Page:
The Parliament of Canada has the power to pass extraterritorial legislation. For example, if most of an online target audience is located in Canada, the link could be that final user.
In closing, I would like to mention that SODRAC will submit a brief soon that will list and propose simple amendments to certain sections of the Copyright Act, in order to correct the problems we have raised in our presentation today.
Mr. Chair, my name is Erin Finlay. I'm the Chief Legal Officer of the Canadian Media Producers Association. With me today is Stephen Stohn, President of SkyStone Media and Executive Producer of the hit television series Degrassi: Next Class—and all previous versions of that great hit show.
The CMPA represents hundreds of Canadian independent producers engaged in the development, production, and distribution of English-language content made for television, cinema, and digital media. Our goal is to ensure the continued success of the domestic independent production sector and a future for content that is made by Canadians for both Canadian and international audiences.
Do you have a favourite Canadian TV show like Degrassi? Chances are one of our members produced it. What about those Canadian films that are getting all the hype on the festival circuit? Again, it's more than likely you're hearing about our members' work.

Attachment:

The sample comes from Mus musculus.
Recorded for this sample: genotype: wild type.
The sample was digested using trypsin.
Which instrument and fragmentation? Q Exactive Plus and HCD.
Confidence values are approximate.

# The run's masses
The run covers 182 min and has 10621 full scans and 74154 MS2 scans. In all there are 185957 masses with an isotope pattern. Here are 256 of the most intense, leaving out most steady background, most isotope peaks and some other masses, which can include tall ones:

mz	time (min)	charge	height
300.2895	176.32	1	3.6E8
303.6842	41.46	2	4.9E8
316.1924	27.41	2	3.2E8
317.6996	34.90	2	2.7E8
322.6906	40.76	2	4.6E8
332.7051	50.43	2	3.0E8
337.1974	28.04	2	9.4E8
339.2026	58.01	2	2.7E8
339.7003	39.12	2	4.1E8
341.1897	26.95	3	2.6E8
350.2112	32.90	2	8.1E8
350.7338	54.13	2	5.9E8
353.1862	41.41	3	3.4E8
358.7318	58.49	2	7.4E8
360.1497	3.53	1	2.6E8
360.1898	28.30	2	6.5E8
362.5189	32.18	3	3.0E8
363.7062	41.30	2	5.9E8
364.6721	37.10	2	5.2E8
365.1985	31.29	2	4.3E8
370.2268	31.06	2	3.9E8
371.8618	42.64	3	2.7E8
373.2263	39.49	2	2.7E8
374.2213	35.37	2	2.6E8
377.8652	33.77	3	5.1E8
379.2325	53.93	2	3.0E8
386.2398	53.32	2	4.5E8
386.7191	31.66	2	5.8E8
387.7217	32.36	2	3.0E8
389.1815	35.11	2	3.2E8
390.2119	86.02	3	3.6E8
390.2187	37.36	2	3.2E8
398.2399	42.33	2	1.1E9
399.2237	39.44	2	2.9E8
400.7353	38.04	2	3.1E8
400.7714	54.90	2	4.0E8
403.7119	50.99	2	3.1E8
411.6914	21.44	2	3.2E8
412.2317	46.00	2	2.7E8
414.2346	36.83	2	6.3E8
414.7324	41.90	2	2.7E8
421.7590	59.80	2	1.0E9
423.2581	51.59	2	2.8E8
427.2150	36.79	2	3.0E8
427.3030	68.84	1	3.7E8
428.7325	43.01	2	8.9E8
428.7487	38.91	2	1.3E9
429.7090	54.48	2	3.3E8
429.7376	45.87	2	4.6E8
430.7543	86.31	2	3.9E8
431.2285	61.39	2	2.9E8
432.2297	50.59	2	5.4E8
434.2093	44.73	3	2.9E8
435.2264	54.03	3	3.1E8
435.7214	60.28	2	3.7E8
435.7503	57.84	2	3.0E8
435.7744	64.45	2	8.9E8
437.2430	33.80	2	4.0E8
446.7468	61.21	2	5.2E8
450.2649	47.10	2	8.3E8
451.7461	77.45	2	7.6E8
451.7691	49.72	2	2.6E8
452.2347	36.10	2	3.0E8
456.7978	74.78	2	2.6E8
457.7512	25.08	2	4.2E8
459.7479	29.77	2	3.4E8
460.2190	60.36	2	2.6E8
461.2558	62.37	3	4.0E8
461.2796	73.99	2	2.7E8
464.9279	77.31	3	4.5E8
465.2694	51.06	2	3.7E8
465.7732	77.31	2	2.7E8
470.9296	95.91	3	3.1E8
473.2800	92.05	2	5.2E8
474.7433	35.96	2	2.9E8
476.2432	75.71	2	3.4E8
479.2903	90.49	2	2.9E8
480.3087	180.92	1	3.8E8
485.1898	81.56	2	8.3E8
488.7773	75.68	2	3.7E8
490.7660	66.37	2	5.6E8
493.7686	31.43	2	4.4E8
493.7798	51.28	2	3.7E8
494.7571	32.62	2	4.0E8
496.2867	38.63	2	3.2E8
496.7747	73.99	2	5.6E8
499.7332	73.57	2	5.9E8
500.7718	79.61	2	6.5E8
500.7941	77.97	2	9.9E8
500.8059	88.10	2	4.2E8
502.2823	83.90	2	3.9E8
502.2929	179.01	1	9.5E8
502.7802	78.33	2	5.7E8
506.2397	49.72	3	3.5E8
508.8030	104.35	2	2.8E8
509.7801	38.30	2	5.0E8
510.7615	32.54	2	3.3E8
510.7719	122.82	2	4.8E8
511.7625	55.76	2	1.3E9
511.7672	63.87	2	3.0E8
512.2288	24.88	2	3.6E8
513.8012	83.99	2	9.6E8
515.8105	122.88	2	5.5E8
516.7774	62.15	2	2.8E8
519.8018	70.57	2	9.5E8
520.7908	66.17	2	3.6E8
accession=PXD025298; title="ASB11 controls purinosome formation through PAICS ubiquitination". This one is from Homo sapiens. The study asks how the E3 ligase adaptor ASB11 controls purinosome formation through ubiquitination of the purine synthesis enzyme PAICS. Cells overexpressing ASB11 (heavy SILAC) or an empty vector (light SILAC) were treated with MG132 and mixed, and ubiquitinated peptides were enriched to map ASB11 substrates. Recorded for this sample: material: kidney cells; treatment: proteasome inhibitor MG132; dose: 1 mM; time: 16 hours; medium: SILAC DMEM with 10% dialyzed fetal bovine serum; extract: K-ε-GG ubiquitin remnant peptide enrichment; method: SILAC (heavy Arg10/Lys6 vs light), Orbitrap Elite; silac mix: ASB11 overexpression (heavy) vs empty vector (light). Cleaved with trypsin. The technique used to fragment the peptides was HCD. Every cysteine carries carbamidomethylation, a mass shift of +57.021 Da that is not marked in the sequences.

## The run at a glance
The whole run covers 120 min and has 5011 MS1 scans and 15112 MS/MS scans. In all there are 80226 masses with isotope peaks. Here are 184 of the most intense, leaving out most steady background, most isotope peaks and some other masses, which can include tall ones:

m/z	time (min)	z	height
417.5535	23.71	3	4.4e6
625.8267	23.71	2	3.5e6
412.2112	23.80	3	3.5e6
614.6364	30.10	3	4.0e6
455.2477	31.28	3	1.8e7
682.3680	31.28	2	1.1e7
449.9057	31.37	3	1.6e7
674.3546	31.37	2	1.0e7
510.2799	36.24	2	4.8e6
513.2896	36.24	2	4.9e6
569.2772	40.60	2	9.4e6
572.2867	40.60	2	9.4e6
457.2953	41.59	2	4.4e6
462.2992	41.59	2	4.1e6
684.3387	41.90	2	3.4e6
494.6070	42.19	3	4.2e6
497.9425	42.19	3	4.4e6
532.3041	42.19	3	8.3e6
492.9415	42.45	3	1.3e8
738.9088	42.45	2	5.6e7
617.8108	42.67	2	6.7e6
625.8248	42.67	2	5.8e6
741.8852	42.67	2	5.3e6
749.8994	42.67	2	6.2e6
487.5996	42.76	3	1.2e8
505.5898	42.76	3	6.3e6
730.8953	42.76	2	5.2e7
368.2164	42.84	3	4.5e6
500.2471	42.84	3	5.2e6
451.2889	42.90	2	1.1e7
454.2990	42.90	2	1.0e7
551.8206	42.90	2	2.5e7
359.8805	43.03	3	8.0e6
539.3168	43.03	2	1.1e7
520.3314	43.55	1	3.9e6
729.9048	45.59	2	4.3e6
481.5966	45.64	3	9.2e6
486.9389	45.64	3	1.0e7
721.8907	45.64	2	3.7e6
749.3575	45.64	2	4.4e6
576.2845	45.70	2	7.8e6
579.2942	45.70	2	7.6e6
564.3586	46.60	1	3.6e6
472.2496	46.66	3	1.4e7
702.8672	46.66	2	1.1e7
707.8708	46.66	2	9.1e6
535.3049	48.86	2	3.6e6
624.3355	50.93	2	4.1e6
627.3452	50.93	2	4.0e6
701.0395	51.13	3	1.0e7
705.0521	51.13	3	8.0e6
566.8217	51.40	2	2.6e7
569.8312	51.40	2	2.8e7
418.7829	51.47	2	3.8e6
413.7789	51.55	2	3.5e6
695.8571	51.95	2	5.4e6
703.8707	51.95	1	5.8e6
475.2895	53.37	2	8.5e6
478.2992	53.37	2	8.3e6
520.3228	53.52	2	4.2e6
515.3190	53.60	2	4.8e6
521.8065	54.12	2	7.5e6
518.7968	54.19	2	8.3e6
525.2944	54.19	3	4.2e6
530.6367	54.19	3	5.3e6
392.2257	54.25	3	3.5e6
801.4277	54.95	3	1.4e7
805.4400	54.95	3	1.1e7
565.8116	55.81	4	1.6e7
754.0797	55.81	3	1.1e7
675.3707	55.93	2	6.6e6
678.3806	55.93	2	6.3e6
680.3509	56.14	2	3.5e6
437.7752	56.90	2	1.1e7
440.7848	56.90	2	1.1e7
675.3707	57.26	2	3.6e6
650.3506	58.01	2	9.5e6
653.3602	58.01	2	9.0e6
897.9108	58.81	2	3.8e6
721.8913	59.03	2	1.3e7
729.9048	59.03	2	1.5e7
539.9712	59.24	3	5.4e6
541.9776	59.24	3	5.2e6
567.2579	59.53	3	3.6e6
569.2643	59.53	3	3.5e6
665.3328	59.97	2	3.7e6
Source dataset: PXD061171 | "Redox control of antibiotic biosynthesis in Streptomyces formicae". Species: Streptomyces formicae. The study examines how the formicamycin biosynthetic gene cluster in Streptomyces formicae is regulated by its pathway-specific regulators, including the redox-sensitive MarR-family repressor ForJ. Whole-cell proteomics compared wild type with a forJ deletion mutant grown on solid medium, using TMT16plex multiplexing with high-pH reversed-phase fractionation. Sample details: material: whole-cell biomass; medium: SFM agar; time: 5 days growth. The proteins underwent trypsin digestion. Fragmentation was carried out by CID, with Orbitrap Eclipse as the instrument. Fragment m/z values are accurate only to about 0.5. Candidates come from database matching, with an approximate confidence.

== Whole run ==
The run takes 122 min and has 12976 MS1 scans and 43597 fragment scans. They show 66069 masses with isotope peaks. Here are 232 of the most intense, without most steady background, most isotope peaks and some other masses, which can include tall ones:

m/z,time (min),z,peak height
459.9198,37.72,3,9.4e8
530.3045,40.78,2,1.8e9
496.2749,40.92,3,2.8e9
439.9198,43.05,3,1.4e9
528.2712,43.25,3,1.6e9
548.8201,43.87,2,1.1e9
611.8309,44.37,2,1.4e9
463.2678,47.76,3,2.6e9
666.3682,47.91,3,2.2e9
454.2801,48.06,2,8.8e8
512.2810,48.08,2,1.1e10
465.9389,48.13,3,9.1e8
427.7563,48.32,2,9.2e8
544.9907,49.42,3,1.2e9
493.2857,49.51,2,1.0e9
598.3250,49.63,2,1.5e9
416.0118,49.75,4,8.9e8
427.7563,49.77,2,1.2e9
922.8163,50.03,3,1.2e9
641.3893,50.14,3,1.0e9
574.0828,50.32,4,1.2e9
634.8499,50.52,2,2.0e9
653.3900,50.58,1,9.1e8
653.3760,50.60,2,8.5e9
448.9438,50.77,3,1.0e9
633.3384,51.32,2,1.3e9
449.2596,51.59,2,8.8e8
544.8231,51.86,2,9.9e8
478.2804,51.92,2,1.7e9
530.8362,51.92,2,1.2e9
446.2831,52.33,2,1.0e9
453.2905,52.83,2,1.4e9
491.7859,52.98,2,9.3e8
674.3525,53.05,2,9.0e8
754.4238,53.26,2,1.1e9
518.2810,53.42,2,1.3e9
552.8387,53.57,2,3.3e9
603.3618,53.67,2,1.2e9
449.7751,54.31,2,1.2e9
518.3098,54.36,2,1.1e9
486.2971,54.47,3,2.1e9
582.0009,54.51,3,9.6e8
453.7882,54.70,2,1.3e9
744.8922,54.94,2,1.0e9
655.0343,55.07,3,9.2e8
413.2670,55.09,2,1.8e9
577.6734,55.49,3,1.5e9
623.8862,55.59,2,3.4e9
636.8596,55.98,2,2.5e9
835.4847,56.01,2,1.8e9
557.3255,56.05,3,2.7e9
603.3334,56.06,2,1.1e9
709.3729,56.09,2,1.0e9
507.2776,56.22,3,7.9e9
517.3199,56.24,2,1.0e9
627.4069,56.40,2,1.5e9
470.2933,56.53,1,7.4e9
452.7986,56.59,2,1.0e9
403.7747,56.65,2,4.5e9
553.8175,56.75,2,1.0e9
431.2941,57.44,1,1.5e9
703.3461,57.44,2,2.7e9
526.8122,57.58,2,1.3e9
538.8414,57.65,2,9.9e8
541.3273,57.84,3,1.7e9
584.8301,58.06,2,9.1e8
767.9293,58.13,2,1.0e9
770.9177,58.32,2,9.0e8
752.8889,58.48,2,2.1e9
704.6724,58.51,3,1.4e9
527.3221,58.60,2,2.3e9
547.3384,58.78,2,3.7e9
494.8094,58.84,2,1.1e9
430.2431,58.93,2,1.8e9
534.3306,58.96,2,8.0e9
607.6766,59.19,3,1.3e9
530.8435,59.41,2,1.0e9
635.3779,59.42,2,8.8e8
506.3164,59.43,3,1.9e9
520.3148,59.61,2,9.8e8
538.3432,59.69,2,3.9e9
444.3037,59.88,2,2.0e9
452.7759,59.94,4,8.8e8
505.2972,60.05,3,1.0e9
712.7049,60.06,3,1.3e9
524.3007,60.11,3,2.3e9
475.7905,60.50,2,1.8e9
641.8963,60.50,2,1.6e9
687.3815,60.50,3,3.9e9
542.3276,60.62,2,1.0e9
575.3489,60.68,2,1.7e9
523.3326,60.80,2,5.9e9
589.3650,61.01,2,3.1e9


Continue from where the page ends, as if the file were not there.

In addition to Degrassi, which Stephen will talk about shortly, some recent examples of work by CMPA members include the Academy Award nominated feature film The Breadwinner; the adaptation of Margaret Atwood's Alias Grace on Netflix and CBC; Letterkenny, an homage to small-town life that began as a series of YouTube shorts, garnering more than 15 million views and becoming the first original series commissioned by Bell's CraveTV; and Murdoch Mysteries, one of Canada's most successful and longest-running dramas, averaging 1.3 million viewers per episode.
Canadian film and television is an $8-billion industry. Last year, $3.3 billion in independent film and television production volume in Canada generated work for 67,800 full-time equivalent jobs across all regions of the country and contributed $4.7 billion to the national GDP. The Canadians who work in these high-value jobs make the programs that provide audiences with a Canadian perspective on our country, our world, and our place in it.
The CMPA would like to briefly touch on two issues with the current Copyright Act that are negatively impacting independent producers and their ability to commercialize the great content that they create.
First, piracy remains a significant problem in this country. The current tools available under the Copyright Act are ineffective against large-scale commercial piracy. We ask that the Copyright Act be amended to expressly allow rights holders to obtain injunctive relief against intermediaries, including by site-blocking and de-indexing orders.